Step 6) If this is all new to you make sure all steps are 100% before moving on!!!
Always use the same chaining of events from now on, your group has to understand that you need your space awhile so your dog may not get marks till you and the dog are aligned. If you have to work on obedience take your dog out to the station with you and while your shooting and throwing make him do a sit and stay, shooting flyers while your dog is at a sit is awesome obedience work. Who do you think would win that battle of wills, you or your dog??
That's pretty much the story of our little crazy 10 month old puppy, that process took about 7 days to complete, the first few steps if it's your first challenging dog can be mentally demanding to say the least. more to come...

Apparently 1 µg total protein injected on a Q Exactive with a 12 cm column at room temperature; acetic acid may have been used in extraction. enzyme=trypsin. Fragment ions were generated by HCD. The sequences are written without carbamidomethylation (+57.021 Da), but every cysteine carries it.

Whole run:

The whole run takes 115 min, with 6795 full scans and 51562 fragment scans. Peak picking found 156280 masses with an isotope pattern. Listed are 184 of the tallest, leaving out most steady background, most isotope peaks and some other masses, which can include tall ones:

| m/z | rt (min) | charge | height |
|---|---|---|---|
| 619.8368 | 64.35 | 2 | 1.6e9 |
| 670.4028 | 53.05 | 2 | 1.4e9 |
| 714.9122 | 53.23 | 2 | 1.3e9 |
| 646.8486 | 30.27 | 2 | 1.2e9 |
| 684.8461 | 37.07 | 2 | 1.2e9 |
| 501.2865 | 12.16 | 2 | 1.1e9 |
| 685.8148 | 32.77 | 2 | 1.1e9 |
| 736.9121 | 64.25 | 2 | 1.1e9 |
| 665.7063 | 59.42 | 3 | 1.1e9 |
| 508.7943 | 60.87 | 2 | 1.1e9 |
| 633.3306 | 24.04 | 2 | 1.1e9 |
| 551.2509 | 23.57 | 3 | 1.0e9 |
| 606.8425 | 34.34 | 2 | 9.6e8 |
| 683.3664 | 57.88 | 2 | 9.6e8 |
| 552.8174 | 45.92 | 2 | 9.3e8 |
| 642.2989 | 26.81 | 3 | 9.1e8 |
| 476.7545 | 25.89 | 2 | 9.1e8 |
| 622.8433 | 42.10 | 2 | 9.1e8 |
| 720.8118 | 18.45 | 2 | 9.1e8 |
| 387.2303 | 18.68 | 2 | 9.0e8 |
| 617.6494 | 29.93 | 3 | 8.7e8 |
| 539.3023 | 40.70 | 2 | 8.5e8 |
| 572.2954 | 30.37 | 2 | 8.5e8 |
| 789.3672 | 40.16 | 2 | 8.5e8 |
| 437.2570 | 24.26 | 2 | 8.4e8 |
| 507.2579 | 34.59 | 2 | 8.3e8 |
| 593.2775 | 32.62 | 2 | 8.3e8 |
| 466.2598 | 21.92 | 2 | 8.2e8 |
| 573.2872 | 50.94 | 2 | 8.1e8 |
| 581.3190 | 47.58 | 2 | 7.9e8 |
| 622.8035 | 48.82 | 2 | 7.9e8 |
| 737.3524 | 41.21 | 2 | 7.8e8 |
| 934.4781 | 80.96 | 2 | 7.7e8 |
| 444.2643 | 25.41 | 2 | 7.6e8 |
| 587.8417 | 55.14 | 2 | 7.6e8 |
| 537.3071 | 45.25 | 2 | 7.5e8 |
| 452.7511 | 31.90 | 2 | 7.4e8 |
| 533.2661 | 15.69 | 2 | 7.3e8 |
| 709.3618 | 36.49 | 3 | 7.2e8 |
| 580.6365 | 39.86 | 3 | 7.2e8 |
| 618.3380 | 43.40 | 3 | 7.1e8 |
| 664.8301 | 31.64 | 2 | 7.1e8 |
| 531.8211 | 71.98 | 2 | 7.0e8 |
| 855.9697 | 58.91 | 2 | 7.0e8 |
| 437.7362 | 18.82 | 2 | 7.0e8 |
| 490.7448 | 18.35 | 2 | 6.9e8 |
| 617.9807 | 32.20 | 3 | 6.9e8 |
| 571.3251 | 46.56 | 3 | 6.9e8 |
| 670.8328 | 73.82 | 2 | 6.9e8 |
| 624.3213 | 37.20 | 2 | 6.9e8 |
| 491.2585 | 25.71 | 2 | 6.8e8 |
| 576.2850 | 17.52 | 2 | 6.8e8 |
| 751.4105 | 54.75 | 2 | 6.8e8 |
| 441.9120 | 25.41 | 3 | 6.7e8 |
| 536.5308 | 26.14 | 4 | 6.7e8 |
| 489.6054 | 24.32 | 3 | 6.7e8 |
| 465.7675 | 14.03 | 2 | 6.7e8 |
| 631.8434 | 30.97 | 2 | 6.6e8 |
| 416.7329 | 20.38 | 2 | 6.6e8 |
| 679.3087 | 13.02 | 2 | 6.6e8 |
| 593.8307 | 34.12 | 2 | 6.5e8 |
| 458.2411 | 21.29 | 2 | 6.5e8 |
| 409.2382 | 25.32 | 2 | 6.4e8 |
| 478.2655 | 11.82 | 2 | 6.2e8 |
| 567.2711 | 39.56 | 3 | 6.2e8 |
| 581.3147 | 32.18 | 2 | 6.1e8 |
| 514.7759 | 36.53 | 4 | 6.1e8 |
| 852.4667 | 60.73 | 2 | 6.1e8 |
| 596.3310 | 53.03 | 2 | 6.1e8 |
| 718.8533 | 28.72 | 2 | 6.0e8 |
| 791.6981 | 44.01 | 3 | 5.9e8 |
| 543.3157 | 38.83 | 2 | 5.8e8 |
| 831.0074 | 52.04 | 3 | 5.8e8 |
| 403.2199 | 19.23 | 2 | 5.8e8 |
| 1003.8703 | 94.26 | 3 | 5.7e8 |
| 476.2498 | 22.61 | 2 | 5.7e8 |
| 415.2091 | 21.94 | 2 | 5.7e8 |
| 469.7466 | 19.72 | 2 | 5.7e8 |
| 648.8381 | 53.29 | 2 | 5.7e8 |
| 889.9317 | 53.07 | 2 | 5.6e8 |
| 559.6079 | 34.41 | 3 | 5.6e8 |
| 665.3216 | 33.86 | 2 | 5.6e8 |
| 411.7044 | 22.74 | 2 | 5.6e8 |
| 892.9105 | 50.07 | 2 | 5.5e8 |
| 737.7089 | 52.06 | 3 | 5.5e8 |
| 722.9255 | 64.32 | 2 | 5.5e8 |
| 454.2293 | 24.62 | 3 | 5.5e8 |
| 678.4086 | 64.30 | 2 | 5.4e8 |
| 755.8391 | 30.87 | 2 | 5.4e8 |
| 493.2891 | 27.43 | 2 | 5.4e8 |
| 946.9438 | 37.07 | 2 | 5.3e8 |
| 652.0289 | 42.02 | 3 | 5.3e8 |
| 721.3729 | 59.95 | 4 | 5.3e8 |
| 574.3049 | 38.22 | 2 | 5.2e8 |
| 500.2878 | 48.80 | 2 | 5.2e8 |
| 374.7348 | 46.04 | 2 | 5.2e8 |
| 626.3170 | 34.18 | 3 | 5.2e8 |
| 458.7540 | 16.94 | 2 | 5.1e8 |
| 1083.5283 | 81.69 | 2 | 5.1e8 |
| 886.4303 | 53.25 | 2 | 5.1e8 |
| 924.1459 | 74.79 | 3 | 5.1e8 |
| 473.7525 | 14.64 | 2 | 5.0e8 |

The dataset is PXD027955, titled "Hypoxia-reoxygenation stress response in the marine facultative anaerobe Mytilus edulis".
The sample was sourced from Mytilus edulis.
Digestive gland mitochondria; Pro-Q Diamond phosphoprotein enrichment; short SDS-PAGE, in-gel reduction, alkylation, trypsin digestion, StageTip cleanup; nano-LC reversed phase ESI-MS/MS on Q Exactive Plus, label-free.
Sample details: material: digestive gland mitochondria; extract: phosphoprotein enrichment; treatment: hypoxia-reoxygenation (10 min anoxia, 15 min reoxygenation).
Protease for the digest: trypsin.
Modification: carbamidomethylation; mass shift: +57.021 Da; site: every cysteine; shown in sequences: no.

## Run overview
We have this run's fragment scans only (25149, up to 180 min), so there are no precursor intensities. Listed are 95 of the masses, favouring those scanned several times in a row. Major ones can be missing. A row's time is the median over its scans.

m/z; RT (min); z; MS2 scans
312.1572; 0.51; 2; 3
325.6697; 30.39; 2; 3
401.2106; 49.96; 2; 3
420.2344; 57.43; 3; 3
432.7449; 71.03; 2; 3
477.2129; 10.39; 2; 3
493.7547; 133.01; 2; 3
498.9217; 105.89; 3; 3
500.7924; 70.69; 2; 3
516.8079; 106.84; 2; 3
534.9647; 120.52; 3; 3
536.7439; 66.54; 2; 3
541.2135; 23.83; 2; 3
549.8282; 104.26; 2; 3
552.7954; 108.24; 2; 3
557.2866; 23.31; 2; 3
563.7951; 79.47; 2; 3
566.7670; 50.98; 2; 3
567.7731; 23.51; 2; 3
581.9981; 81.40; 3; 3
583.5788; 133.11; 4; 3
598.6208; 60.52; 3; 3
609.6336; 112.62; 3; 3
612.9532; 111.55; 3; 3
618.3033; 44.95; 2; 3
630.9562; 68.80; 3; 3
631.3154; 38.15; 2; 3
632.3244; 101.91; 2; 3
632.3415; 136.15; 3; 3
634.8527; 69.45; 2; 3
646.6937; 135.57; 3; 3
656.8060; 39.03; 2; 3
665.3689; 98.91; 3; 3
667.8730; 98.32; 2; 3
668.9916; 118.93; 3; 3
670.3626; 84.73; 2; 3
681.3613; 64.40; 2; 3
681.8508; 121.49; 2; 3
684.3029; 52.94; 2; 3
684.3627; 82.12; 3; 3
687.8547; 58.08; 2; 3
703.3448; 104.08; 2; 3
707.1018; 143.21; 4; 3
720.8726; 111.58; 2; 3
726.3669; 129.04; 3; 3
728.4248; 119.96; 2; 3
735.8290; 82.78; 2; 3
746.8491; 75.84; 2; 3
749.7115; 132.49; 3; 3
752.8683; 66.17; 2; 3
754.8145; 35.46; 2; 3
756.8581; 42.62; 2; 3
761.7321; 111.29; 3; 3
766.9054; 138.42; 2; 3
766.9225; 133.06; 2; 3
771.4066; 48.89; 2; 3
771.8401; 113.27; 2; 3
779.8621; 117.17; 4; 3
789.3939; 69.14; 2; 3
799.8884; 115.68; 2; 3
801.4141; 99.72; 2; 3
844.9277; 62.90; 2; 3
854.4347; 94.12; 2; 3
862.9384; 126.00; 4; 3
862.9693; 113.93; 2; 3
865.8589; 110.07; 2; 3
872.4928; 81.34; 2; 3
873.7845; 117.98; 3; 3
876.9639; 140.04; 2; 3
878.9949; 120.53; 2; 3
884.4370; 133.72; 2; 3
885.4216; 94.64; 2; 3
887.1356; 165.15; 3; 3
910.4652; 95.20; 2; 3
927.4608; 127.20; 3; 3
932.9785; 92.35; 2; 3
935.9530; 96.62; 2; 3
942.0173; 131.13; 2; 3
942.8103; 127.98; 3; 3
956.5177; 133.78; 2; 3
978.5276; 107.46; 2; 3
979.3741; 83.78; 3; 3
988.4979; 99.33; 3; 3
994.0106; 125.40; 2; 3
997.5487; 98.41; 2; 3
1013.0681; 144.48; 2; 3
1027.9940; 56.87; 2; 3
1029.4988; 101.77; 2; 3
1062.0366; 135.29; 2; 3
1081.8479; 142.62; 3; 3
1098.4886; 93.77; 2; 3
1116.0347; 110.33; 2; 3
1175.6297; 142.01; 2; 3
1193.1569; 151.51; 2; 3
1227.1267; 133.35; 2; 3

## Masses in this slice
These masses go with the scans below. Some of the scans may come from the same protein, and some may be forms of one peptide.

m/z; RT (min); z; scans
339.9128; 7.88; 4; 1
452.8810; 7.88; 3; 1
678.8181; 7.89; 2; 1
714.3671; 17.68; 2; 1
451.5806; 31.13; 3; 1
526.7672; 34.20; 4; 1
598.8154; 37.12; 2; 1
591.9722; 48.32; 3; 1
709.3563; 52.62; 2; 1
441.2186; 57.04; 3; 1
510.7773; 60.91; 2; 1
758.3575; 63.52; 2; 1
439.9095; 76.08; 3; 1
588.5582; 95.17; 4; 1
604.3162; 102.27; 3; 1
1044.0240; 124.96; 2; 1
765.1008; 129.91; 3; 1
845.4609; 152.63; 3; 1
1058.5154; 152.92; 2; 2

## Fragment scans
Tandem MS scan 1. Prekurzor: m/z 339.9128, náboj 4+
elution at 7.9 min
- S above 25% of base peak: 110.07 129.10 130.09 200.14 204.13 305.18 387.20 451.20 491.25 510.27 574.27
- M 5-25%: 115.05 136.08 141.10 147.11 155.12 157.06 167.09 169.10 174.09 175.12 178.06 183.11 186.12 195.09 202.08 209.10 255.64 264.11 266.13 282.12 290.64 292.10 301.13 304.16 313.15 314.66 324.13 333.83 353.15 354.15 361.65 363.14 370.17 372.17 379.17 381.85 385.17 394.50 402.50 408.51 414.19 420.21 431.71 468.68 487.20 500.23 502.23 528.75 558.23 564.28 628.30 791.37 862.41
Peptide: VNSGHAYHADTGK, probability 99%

My fire breather became vocal at 6 months (last April) right about the time the formal obedience started. She was always quiet and steady up to this point on marks. At a marking session, she got some really nice exciting retrieves and was totally quiet & steady. The next she was vocal at the line which continued all summer. Knowing that this is the worst possible nightmare to have, I started researching and trying different methods to eliminate the noise. After working on this all summer (very frustrating), the noise appears to be gone. What appears to have worked for me was (1) Total obedience, in the house, in the yard and in the field. I hold her and myself to a high standard. Sit, here & heel.This includes walking out the door, entering/exiting the vehicle, walking to the holding blind, etc. (2) Lots of single marks, any noise, no retrieve. I also used Lardy's method of 4-5 single marks with noise, and then one more mark with no noise. She would be vocal on the marks with noise, but however it works, she would be quiet on the last mark and I would then send her. By doing this, I was able to create an atmosphere to train in and teach her what I wanted. (3) NO TESTS. As much as I wanted to, knowing she could compete, I didn't. I was working too hard to eliminate this problem. I had also decided to let her mature some.